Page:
The weather picked up for today, though it remained a little windy. It’s also the last time I am on days for another week. The usual crowd of birds was around, nothing much different. The only notable change were that 4 Common Sandpipers were seen around the banks.
In the afternoon there was a little change in the birding complexion. And I mean a real little. I was scanning the shoreline when I noticed a very small and dumpy wader feeding. I was pretty confident I knew what it was, but had to wait until it flew to be sure; I had found myself only my third Little Stint. It was only a pity that I had to wait for it to fly to be sure. I kept hunting for the bird, but to no avail. I kept thinking I had found it, only for it to stand next to a Dunlin and be near enough the same size. So there we have it, one of my best self finds and only my third Little Stint.
There was also a good number of terns, but the rosette did not turn up until after I left. I also failed to find the curlew sand, though I did spot a few Ruff which is a spurn tick for me, another new addition now the waders are beginning to move.
In the evening I grabbed myself a year-tick. I had passed a decent Seawatching crowd on my way in, so was hopeful of finding something with them. However, as I was cooking dinner the radio went off: a Short-Eared Owl and a Marsh Harrier chasing each other over the triangle. No shoes I dashed up the stairs to numpties to have a look, and got reasonable views of the owl, though not so much of the harrier. That would be my 182nd species, and the first time I have ever seen all the British owl species in one year.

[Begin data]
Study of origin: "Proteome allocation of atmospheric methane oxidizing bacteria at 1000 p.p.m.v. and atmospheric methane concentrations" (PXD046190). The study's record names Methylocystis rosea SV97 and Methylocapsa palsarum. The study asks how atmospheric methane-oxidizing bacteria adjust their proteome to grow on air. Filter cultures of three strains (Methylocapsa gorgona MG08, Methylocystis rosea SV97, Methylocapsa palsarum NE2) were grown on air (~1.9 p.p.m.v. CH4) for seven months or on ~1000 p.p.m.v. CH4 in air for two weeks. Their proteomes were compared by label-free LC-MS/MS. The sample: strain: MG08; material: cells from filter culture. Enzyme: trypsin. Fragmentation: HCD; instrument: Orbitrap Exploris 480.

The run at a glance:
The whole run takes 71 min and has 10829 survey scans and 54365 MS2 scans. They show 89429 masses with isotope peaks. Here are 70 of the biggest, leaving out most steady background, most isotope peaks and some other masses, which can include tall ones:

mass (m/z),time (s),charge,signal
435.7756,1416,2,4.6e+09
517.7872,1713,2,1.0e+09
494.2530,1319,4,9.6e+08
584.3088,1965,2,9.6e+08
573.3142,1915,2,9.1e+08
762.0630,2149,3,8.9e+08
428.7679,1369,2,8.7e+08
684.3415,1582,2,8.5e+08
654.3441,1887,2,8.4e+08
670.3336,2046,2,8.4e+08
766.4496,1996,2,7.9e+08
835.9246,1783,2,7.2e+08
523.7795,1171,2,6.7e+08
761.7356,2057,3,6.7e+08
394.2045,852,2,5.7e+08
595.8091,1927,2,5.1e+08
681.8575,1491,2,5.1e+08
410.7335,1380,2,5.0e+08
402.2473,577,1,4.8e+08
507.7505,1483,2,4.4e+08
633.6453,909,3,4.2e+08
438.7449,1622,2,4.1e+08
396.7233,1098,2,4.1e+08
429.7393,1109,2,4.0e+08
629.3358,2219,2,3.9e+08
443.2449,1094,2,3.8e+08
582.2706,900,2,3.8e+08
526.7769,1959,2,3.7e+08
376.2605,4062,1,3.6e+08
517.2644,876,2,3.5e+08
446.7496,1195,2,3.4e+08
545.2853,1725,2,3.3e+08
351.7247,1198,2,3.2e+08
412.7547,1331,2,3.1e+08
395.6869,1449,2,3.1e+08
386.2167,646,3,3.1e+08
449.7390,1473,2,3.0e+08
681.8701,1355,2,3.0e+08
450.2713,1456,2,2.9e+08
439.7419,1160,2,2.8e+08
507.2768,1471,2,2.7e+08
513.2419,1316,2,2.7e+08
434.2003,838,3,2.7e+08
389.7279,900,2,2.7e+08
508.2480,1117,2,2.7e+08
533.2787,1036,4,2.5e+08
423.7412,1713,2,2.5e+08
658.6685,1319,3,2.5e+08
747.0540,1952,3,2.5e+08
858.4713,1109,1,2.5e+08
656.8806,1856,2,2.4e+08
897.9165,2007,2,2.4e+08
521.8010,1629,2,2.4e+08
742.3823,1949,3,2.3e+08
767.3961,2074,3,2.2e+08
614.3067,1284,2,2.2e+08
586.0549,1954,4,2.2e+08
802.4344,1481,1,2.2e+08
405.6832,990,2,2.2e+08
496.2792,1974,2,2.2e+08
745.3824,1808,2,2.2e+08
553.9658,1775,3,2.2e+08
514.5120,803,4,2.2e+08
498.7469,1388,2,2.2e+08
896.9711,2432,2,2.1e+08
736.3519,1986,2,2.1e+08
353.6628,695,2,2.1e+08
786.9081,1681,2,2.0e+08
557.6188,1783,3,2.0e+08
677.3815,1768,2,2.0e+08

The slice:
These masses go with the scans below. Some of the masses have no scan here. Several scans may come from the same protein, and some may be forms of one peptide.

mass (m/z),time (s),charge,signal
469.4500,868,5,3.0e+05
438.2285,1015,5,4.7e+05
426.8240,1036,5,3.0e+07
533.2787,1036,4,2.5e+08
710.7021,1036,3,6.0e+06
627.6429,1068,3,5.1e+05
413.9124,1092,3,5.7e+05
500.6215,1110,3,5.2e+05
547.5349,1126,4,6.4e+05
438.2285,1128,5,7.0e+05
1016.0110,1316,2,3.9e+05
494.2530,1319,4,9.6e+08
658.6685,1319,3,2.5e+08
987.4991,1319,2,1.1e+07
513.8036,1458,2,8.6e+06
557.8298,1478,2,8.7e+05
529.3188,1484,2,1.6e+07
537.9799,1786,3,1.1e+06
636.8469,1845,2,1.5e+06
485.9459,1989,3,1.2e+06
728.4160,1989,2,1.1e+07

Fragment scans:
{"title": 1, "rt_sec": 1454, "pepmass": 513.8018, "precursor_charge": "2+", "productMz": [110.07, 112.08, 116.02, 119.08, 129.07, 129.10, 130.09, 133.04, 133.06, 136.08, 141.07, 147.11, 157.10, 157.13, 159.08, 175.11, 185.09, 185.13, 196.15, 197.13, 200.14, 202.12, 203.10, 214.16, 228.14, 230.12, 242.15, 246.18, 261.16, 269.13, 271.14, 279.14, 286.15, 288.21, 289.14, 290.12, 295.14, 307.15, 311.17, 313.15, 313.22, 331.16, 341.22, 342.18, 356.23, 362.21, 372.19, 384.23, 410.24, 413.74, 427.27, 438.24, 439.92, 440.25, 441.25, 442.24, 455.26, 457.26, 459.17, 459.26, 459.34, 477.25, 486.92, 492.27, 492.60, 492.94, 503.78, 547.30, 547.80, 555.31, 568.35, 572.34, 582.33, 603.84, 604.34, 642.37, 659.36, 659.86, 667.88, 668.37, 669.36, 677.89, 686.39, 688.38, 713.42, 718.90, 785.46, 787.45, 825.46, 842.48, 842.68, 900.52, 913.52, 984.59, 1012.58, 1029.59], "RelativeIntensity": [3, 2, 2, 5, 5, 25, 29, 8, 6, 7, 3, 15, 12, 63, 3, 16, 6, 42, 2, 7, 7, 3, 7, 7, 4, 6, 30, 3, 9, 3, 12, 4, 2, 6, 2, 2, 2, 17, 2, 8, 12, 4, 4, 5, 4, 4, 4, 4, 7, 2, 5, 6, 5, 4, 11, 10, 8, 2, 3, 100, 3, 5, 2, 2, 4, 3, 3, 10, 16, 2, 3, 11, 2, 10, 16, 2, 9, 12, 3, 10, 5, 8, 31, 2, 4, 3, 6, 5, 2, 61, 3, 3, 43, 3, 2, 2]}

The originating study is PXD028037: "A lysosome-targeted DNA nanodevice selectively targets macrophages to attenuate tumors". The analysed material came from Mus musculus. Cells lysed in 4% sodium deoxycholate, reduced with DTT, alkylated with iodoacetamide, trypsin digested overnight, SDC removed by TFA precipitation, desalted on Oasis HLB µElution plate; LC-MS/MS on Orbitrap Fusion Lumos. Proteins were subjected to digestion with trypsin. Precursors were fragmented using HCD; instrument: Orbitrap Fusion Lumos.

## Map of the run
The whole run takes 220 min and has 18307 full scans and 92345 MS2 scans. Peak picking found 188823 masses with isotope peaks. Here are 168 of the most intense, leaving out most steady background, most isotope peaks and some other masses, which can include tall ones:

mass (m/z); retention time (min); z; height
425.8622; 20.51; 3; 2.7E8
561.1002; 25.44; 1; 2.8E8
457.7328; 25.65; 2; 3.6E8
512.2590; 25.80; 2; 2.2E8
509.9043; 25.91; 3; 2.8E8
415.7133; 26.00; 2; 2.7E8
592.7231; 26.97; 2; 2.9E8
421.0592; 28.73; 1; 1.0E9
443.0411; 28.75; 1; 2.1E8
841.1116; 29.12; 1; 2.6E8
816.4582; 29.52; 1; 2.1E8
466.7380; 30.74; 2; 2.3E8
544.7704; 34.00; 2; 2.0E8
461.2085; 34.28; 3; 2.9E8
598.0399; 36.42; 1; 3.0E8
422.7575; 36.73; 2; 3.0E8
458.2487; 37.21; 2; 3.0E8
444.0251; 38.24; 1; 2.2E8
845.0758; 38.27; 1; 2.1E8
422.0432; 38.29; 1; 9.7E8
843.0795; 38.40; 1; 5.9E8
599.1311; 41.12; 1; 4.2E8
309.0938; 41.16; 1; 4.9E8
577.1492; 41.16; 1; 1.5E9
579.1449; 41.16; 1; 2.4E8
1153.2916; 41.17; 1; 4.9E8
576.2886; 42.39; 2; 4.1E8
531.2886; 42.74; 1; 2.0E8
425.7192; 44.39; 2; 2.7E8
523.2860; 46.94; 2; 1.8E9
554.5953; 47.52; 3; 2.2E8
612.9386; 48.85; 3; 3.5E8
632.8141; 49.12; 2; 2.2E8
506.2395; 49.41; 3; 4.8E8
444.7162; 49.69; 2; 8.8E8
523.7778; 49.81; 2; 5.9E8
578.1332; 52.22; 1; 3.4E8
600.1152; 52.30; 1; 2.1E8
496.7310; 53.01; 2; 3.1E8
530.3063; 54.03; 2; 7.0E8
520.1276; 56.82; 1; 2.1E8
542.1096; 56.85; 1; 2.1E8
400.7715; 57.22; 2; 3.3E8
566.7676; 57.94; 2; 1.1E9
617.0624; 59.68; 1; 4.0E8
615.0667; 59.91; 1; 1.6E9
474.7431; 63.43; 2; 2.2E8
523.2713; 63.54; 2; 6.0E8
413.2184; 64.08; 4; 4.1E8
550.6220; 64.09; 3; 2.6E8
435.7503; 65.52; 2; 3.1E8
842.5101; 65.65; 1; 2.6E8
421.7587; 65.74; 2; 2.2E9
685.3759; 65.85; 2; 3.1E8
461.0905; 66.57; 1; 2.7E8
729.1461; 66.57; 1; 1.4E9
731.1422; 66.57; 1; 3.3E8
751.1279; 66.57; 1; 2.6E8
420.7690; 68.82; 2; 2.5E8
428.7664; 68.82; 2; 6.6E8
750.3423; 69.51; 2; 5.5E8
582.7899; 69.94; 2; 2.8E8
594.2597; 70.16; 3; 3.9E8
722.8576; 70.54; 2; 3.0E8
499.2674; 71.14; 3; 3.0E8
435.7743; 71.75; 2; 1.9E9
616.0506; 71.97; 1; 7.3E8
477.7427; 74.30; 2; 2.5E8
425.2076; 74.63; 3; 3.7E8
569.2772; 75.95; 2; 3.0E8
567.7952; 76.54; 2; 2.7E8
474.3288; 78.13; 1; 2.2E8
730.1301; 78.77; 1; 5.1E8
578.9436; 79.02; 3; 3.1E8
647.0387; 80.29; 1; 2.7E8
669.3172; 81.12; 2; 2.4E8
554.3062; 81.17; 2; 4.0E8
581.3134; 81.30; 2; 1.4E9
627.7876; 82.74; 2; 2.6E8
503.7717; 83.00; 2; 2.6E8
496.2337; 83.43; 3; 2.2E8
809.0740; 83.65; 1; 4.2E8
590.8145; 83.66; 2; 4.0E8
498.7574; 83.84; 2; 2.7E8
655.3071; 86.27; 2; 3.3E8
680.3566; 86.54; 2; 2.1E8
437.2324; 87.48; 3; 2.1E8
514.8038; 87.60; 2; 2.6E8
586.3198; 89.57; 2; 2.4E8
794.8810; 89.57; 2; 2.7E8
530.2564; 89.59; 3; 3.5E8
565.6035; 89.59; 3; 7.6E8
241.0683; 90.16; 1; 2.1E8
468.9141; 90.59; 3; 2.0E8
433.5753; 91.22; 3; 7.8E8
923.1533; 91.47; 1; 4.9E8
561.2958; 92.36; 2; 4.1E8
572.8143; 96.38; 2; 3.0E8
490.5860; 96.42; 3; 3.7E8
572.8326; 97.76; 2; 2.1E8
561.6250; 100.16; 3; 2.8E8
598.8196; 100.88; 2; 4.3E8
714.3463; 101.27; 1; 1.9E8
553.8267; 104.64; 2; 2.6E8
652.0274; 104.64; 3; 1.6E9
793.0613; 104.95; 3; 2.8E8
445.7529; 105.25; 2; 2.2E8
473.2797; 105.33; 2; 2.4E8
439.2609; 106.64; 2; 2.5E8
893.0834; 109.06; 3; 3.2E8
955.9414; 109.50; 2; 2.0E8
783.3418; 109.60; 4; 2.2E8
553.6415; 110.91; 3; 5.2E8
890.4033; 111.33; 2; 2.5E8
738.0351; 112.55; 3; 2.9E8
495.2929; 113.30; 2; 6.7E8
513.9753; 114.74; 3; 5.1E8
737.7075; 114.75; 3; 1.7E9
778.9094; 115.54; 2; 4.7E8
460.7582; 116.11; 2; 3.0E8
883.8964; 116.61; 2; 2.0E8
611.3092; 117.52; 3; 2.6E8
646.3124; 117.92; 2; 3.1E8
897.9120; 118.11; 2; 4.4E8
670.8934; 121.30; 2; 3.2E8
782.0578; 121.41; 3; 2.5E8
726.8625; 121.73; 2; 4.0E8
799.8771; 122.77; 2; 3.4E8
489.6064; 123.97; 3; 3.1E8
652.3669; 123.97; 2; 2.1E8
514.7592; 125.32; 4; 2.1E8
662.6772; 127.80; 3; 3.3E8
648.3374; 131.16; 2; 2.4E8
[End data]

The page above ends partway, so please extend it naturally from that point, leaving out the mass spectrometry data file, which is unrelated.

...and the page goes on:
Seawatching was a disaster. Not only did I miss the first rosette tern but then managed to not see one in a flock of Common Tern that went past. Therefore I managed to miss 4 rosette terns today, I’m not even sure how. My med gull record was also broken today, by at least 15 birds, but certainly more. Alas, I had the count for a mere 2 days. But besides that it has been a really good day, with a lovely self-found Little Stint being the highlight.
The Daily Oystercatcher
Nothing notable to report from their front. The chicks looked really big when the Stint was running behind them, but that was to be expected. The birds spent most of the day sleeping or sunbathing, looking very much like chilled oystercatchers!
Beacon Ponds: Little Stint, Ruff, Redshank, Herring Gull, Whimbrel, Lesser Black-Backed Gull, Turnstone, Sandwich Tern, Dunlin, Avocet, Ringed Plover, Mediterranean Gull, Oystercatcher, Knot, Grey Plover, Little Egret, Mallard, Gannet, Mute Swan, Linnet, Little Tern, Meadow Pipit, Common Gull, Arctic Skua, Black-Headed Gull, Kestrel, Shelduck, Skylark, Cormorant, Yellow Wagtail, Swallow,